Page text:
The officials at New York Times Newspaper have confirmed that their computers were hacked allegedly by Chinese hackers for over past 4 months.
As a result passwords of 53 journalists at New York Times Newspaper were hacked around 13 September, the hackers specifically spied on the accounts of those journalists working on 25th October story on investigation into the financial affairs of Chinese Prime Minister Wen Jiabao, revealing that friends and relatives of Wen Jiabao had made billions of dollars in business deals.
The hackers hacked into the official email account of the New York Time’s Shanghai bureau chief, David Barboza, who is the main person behind the breakup of the story and the same prson who conducted the investigation, as well as the email account of Jim Yardley, the paper’s South Asia bureau chief in India, who had previously worked out of Beijing.
Jill Abramson, who is Executive editor at the Newspaper said that:
we have done our investigation and “no evidence that sensitive emails or files from the reporting of our articles about the Wen family were accessed, downloaded or copied”.
Wired reports that it’s not the first time that the paper has been hacked. In 1998, a group known as HFG — or H4acking for Girl13z — hacked the paper’s website to protest the arrest of hacker Kevin Mitnick and accuse Times reporter John Markoff of helping to catch him.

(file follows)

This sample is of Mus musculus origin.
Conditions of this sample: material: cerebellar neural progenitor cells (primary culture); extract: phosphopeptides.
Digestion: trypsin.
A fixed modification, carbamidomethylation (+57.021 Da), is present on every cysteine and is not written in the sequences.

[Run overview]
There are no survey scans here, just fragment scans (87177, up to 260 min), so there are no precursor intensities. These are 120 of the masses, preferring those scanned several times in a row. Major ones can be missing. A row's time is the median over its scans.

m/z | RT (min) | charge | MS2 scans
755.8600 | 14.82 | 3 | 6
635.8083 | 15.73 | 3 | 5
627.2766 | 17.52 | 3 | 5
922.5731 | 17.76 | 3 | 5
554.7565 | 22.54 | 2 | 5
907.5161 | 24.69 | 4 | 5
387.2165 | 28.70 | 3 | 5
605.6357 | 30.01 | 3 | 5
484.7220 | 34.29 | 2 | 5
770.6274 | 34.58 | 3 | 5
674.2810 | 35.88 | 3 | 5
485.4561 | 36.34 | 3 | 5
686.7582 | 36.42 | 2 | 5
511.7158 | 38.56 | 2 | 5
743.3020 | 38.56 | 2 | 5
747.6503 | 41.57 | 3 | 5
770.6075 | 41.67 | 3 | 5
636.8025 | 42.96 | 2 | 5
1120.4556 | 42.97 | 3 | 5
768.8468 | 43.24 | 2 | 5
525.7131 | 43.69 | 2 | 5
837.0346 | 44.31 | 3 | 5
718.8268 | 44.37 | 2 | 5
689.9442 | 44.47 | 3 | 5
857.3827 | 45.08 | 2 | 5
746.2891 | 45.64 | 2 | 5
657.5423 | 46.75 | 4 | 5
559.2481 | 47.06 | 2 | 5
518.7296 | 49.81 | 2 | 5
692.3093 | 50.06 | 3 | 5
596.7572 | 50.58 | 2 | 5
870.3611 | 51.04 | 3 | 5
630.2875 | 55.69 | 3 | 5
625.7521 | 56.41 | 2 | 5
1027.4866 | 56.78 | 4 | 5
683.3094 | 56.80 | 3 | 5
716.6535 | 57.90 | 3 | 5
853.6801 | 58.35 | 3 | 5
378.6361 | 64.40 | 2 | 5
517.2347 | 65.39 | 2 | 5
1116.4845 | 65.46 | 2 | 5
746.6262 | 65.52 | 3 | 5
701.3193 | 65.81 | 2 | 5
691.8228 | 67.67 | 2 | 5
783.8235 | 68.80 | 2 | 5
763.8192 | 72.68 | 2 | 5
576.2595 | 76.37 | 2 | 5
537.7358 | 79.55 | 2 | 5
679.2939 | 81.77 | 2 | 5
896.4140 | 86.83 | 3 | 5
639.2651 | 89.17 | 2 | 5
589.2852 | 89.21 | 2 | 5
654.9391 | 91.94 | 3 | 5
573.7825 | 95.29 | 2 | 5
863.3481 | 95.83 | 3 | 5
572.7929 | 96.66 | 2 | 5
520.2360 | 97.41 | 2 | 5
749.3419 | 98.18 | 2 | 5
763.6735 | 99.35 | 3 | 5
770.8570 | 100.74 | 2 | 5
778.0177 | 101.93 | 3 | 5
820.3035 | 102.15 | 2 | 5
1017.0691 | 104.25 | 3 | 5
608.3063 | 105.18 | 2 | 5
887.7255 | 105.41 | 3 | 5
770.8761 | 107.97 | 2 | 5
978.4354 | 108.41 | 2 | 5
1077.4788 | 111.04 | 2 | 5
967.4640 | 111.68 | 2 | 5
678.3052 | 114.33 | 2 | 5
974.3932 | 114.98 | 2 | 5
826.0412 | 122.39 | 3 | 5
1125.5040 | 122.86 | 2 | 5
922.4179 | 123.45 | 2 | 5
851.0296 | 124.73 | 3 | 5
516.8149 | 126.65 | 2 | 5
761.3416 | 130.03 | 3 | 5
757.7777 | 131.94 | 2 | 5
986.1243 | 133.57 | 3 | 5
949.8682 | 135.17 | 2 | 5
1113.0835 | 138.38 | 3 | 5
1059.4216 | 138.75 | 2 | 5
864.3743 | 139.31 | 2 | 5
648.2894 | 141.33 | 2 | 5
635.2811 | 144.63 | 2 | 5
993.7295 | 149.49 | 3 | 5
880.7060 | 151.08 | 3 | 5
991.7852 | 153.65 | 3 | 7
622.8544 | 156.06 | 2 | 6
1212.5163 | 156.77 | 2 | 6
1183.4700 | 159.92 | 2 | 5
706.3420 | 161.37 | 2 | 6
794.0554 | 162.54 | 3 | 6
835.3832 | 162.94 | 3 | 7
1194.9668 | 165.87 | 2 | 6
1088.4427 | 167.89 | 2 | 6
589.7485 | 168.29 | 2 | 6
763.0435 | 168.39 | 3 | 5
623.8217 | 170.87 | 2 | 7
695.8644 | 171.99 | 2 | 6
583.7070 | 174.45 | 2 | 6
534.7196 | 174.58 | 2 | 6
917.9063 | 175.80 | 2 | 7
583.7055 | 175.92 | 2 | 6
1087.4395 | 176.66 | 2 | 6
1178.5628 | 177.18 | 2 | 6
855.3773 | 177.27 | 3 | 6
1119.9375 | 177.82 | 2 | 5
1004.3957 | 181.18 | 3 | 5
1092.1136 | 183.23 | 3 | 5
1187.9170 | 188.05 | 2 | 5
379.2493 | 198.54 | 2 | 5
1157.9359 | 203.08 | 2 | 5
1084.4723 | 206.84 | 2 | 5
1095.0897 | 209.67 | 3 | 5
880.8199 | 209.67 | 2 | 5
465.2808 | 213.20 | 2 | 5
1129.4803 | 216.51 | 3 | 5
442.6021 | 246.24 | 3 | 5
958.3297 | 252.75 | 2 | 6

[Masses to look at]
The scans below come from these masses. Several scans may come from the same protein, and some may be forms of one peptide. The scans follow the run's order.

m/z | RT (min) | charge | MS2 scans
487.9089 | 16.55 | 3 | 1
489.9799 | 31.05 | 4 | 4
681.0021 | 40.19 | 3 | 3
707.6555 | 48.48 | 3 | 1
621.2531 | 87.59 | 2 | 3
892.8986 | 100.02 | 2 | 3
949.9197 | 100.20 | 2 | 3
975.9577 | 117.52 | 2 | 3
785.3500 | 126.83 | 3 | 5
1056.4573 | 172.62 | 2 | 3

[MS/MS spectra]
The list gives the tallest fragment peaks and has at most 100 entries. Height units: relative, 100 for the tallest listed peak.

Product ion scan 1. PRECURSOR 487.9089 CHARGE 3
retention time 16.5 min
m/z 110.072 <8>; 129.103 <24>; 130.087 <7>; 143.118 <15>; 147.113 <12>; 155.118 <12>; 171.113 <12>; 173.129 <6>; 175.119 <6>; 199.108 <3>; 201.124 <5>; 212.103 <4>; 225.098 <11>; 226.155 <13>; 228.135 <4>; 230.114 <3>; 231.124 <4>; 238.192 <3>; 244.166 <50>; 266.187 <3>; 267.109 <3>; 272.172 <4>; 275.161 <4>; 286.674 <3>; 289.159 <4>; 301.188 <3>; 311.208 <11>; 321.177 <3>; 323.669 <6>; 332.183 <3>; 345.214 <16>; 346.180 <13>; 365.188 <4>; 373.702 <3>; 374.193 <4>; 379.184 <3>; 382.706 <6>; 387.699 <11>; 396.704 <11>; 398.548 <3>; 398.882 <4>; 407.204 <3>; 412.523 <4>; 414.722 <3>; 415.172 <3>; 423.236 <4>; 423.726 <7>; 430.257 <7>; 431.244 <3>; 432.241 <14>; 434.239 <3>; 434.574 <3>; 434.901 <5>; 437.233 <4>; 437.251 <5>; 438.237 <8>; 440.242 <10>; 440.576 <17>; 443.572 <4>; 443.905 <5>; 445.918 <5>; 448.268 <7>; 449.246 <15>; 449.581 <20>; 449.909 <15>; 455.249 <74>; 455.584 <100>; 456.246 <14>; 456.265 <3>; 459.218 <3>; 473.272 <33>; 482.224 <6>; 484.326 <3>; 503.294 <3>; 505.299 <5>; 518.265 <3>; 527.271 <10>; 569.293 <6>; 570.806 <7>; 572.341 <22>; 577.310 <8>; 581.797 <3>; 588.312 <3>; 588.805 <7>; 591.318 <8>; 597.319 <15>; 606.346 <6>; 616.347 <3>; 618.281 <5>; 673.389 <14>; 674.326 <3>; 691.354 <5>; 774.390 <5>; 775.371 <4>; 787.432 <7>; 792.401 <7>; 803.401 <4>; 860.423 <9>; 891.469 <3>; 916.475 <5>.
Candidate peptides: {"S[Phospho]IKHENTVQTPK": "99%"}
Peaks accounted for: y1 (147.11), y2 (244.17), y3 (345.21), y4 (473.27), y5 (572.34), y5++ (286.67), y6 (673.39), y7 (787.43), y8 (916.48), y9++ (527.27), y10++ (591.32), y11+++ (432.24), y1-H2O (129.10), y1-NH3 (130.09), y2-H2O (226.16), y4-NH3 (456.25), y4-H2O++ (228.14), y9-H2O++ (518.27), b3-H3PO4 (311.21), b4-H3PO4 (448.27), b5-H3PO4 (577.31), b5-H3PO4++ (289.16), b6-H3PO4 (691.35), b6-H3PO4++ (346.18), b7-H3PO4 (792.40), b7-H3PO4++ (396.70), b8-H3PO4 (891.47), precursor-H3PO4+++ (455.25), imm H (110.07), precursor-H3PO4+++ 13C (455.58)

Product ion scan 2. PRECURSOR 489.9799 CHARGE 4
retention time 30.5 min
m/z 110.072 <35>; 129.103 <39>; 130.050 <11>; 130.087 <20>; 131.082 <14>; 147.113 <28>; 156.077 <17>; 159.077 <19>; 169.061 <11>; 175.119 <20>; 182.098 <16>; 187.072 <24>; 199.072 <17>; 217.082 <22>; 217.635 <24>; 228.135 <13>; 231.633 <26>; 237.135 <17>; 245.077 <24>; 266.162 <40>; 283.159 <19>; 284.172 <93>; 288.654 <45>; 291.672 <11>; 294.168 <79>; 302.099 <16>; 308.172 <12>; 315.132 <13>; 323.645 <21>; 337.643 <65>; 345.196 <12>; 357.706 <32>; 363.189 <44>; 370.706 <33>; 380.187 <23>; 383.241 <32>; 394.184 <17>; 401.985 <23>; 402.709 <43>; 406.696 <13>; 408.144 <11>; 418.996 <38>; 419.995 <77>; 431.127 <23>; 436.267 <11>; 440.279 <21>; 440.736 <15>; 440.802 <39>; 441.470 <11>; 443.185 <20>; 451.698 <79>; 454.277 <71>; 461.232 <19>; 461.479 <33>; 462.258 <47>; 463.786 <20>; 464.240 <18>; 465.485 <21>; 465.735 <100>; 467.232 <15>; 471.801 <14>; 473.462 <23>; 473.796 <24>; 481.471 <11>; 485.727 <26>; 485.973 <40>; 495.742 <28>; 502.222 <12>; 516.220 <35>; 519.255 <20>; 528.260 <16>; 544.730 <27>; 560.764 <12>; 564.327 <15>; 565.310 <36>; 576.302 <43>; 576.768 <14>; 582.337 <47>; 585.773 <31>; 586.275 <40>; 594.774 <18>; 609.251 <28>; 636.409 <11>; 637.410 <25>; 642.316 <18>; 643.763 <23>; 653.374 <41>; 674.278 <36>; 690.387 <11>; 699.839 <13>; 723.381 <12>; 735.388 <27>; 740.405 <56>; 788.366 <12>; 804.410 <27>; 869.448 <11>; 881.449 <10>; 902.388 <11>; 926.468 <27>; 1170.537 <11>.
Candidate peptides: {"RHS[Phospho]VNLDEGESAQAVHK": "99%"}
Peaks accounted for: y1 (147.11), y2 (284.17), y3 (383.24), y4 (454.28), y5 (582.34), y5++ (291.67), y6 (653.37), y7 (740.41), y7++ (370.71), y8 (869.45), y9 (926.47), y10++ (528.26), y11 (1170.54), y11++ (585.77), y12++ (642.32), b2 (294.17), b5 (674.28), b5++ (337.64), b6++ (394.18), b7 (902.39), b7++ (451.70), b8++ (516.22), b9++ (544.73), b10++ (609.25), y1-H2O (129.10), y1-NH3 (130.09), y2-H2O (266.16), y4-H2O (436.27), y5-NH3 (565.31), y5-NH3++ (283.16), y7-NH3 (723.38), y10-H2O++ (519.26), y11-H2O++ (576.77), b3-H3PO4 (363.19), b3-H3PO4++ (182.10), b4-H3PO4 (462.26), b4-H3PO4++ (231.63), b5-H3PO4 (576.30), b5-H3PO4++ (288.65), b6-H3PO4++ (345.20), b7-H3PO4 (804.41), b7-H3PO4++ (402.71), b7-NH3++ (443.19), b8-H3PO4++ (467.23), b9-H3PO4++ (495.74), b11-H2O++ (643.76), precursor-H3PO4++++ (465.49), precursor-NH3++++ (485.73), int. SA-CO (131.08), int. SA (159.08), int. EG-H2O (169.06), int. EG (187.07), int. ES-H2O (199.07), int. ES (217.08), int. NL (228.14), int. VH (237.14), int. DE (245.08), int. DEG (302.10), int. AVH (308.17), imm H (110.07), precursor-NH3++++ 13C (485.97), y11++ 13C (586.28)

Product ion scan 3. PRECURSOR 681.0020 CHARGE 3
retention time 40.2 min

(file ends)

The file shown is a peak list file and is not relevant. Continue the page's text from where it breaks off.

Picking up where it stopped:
In 2002, former hacker Adrian Lamo famously hacked the paper’s network after discovering multiple vulnerabilities and accessed a database containing the details of 3,000 contributors to the paper’s op-ed page, among other things.
While in the latest attack, the hackers first hacked into the computers of some ISP companies in US and universities in Arizona, North Carolina, New Mexico and Wisconsin, zombifiying the computers to conduct cyber attack on New York Times computers.
The hackers then installed around 45 malicious malwares on the computers which were totally undetectable by Symantec antivirus uses by the Newspaper.
The activity got stronger back in October when the story of Chinese PM was about to go public, the hackers even tried to shutdown the company’s computers, last attempt to stop the report from publishing.
Marc Frons, theTimes’s chief information officer:
“They could have wreaked havoc on our systems,But that was not what they were after.” “They created custom software that allowed them to search for and grab Mr Barboza’s and Mr Yardley’s emails and documents from a Times email server,” the paper revealed.
AT&T that monitors company’s network found suspicious activity which was reported to FBI and here we are publishing this story for our readers.
In the end, China has denied all the allegations by calling it baseless and that Chinese government has nothing to do with this cyber attack.
Just two days ago I reported how China admits cyber warfare unit in People’s Liberation Army, today’s story does matches with the Chinese acceptance or elite hackers in its army.